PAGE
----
Looking beyond the 2019/2020 Budget (1st part) | Défi Économie Aller au contenu principal

Looking beyond the 2019/2020 Budget (1st part)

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Much has been said about the 2019/2020 Budget of Mauritius. While a rosy picture of the economy was painted by the government, the reality is somewhat more nuanced. Growth over the past decade has gradually been slowing because both labour input growth and capital input growth have been consistently decelerating. Back in the 1980s, a major jump in female labour participation, a low base from which productivity growth could accelerate from and capital accumulation allowed gross domestic product (GDP) growth to shoot up. In the 1990s, the fruits of a higher quality education system (back then) coming from a lower base allowed labour input growth to continue to increase along with capital accumulation and total factor productivity growth. Mauritian policy makers embraced capitalism and openness to trade, and understood at least that a prudent wage growth and exchange rate policy would be key to maintaining growth momentum. The gradual increase in hand-outs and political largesse could be offset by preferential trade deals with the West. In the 2000s, the fruits of vision from local policy makers and a favourable tax treaty with India helped to offset the erosion in preferential trade with the West.

On the capital input growth side, domestic private investment has been declining...

The International Monetary Fund, in its Selected Issues 2019 paper (“Unlocking Structural Transformation in Mauritius, Challenges and Opportunities”), reports that between 1980 and 2000, labour input growth’s weighted contribution to GDP was 3% while capital input growth’s contribution stood at 2.3% during the same period. From the 2000s till date, labour input contribution slowed to average 1.2% annually while capital input contribution to GDP growth fell down to 1.4%. The small residual between GDP growth and growth in the factors of production was led by productivity growth as the economy transitioned towards a services economy. While the purpose of this article is not to dwell into the well known reasons as to why Mauritian input growth slowed, it aims to tackle the future. The reality is that since 2010 at least, policy makers have failed to address the structural challenges which torment the economy.

For example, with an ageing population, stagnating women labour force participation, the lingering impact of the brain drain of the 1990s and 2000s and an education system which is simply not working anymore, labour input growth will not be accelerating anytime soon and admittedly, unless we are more open to immigration, it will not happen easily. On the capital input growth side, domestic private investment has been declining (it gets worse if you exclude real estate related activities) and this will not change unless the structure and the business ecosystem of the corporate sector change.

Mauritian companies, especially the larger non financial ones, tend to be asset rich and free cash flow poor (which should make any CFA student ponder about asset valuation standards). Just have a look at the Return on Capital Employed (ROCE) of non bank related listed companies, and it will not be hard to see that large non financial corporations cannot sustain ROCE levels above their cost of debt for a sustainable period. Just exclude the listed banks over the past two years, and you will find that there has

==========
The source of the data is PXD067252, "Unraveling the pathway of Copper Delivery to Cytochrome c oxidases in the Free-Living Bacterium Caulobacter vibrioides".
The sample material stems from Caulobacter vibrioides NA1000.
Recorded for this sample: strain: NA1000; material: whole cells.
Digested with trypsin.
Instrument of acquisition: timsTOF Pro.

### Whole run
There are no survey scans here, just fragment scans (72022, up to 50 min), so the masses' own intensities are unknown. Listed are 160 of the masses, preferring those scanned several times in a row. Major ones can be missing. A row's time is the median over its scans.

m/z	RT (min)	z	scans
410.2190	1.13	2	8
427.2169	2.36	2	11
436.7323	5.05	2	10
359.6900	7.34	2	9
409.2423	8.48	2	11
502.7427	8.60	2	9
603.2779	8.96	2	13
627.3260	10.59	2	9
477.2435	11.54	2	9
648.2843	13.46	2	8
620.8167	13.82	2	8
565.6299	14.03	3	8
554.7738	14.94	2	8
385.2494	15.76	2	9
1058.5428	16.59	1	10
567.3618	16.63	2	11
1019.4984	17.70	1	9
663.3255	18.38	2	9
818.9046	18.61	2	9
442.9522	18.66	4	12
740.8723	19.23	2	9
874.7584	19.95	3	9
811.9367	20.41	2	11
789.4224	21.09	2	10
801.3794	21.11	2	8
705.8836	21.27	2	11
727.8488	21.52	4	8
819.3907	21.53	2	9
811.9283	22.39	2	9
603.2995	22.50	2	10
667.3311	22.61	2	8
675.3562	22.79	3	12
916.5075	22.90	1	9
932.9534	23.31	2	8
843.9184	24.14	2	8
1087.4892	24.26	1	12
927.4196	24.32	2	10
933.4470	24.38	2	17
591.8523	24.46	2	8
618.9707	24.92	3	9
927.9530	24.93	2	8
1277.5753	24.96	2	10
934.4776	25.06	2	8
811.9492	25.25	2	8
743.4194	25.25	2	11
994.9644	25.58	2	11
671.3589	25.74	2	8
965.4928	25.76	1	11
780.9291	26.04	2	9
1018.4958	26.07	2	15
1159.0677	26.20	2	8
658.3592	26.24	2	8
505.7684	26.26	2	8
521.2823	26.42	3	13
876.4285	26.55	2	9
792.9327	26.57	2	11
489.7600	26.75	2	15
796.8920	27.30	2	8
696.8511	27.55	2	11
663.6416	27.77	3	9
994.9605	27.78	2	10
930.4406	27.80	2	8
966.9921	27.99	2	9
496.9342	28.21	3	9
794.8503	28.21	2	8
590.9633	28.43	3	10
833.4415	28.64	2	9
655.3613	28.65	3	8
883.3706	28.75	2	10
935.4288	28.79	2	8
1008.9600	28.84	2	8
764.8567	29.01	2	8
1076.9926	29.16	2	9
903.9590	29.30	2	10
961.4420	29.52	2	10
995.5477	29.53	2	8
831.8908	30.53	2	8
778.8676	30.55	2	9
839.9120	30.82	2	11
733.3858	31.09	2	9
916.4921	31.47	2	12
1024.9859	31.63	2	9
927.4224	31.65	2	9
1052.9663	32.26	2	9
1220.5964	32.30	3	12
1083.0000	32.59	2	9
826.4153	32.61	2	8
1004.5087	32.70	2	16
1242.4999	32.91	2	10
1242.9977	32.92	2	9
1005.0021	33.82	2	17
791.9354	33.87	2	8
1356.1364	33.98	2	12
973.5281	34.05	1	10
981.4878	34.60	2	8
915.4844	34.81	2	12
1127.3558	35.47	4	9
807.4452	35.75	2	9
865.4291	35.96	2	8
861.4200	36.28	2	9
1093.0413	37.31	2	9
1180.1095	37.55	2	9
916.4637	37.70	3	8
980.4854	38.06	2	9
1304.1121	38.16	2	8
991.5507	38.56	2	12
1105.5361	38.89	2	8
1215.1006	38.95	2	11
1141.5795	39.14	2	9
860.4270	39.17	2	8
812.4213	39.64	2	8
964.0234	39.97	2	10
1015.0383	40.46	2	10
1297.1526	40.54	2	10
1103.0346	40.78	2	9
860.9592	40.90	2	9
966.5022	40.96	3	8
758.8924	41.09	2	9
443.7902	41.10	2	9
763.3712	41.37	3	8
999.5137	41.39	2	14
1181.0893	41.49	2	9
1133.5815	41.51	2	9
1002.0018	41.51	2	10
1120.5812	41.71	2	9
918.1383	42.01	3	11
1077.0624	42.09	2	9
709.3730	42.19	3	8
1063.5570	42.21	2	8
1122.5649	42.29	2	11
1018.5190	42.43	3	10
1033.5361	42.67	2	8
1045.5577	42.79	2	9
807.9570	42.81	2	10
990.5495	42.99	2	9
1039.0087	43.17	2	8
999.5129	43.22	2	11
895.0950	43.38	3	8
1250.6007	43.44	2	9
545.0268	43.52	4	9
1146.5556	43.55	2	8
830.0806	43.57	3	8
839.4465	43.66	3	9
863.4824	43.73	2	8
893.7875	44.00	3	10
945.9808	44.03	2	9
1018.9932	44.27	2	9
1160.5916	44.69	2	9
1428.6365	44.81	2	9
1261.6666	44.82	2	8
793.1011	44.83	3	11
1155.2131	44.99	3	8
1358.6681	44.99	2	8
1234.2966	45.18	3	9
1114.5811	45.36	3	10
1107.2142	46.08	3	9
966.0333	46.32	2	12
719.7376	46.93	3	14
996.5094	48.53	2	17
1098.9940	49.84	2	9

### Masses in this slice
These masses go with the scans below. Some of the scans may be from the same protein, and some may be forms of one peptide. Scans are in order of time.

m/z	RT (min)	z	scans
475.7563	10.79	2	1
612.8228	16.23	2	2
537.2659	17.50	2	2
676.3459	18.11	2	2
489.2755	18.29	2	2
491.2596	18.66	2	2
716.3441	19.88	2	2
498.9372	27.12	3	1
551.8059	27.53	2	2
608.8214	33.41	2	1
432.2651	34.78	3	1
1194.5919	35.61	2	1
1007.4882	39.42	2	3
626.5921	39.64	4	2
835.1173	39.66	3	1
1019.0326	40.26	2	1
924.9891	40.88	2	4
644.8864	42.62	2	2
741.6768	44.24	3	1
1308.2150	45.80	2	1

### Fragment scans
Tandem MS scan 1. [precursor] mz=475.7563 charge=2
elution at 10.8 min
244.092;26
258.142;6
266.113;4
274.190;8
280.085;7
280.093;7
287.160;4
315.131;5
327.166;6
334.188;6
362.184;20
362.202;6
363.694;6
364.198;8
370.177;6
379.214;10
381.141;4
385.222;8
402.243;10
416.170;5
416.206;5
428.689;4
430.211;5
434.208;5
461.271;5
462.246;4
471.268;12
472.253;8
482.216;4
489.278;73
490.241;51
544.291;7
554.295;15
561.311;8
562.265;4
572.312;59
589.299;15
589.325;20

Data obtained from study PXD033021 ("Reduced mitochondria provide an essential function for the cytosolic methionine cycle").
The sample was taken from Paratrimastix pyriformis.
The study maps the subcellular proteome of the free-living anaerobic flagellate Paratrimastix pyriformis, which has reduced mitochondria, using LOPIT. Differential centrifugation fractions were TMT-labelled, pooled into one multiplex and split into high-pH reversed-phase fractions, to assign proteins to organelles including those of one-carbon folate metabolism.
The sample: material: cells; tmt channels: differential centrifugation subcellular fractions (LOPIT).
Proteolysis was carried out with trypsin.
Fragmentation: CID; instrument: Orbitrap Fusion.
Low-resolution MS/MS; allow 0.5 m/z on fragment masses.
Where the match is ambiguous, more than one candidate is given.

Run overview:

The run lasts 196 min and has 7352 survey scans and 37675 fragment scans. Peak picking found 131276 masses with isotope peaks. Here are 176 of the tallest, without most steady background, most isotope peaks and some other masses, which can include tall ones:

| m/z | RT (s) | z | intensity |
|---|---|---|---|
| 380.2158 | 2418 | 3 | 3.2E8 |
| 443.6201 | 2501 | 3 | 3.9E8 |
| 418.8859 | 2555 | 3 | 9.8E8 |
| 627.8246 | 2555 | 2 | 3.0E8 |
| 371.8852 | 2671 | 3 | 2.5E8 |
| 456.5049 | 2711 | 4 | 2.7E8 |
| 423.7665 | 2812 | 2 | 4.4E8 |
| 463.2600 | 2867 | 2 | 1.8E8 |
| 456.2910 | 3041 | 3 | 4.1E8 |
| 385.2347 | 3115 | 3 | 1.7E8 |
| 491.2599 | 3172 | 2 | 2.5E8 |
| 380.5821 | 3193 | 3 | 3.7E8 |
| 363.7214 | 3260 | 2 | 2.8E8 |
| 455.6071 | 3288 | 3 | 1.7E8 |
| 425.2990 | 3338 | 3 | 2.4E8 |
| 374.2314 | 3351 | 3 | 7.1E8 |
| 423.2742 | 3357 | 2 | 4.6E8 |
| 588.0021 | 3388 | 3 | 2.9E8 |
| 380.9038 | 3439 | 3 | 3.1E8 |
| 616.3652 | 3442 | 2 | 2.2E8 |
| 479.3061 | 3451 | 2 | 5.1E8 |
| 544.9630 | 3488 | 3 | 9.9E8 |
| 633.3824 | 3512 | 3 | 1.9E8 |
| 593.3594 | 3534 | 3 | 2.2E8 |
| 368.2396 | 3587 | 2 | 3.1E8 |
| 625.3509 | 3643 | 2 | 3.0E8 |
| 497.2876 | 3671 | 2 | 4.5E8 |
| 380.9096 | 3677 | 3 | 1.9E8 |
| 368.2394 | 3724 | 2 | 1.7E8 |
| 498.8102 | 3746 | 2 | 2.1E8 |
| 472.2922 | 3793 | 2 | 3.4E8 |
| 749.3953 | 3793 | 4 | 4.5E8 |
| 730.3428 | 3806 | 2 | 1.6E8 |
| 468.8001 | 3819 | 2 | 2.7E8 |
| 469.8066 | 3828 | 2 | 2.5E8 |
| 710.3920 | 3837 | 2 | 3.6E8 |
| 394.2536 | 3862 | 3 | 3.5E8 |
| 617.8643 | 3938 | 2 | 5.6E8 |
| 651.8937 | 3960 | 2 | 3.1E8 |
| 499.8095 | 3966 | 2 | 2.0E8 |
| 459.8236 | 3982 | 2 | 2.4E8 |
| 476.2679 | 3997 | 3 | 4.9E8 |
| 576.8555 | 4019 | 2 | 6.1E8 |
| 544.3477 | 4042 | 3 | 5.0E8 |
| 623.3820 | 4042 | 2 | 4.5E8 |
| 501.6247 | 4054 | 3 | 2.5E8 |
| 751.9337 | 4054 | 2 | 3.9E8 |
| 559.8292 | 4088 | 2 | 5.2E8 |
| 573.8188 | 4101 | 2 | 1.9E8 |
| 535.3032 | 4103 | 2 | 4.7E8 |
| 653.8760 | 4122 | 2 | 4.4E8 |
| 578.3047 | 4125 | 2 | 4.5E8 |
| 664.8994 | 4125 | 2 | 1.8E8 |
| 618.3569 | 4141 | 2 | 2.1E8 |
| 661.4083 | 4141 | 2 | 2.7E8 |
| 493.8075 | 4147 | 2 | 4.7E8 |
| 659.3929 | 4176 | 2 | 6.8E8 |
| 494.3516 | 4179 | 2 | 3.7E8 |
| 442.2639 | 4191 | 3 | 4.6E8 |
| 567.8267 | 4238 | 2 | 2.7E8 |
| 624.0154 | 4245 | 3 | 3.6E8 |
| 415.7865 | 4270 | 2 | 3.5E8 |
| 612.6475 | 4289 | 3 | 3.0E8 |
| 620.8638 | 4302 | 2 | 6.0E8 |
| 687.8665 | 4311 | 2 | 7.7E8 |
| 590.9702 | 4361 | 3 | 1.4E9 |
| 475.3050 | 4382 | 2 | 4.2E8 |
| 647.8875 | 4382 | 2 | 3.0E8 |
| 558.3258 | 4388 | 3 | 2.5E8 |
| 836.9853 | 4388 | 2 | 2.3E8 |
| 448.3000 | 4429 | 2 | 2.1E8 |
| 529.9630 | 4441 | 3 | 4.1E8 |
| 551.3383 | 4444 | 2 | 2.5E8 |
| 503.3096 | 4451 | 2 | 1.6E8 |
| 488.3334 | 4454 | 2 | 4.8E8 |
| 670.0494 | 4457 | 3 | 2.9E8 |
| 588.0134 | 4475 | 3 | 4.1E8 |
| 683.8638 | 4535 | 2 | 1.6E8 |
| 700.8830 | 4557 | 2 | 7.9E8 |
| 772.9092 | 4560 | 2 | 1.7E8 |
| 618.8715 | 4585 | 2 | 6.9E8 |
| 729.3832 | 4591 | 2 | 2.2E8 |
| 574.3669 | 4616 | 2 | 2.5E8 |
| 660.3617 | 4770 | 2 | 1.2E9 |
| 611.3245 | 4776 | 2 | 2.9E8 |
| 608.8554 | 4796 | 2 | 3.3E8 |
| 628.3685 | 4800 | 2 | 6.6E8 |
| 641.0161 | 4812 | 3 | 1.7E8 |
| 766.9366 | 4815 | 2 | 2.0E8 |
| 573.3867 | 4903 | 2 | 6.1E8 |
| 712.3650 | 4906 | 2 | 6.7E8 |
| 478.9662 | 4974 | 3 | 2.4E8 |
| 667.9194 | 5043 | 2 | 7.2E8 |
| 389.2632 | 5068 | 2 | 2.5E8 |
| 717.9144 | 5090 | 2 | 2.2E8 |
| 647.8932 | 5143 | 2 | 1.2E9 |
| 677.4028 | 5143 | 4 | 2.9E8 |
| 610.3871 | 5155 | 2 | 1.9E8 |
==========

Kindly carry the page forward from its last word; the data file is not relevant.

been little profit growth when comparing similar quarters to each other. Over the past eight years, this chart would not look stellar either. In fact the last five years have seen a slew of corporate debt restructurings with many taking advantage of the mispricing of credit risk in the corporate bond market with a focus on optimising balance sheets and unlocking liquidity.

The theme has been more about getting one’s house in order and improving cash flows and return on capital versus actually investing on aggregate. The reality is that the investment capacity of the corporate sector is limited, and this situation is further complicated by an outlook wherein most business opportunities would not see returns on capital above the weighted average cost of capital, let alone the cost of debt. With the tourism sector facing obvious headwinds and with troubles within the sugar and manufacturing sectors, a meaningful break from the zigzag pattern of corporate profits looks unlikely in 2019. While the government has done all it can via middle class tax breaks and higher wages for those at the bottom of the wage scale, if the falling trend in core inflation is to be believed, there has been little left when it comes to accelerating consumer spending growth from current levels.

Now if we go down to smaller non listed companies, almost 60% of small and medium enterprises are subsistence corporations with limited growth capacity. The bulk of the rest are not doing that well or are unable to scale up to the next level given the market size, oligopolistic tendencies of some larger peers, the lack of fair opportunities from the public sector, sub-optimal capital structures, corporate governance issues and capacity constraints. What sustains Mauritius’ private investment to GDP ratio is actually not real investment but increasingly luxury villa purchases by foreigners.

*Sameer Sharma is a chartered alternative investment analyst and a certified financial risk manager.
Source : Conjoncture July/August 2019.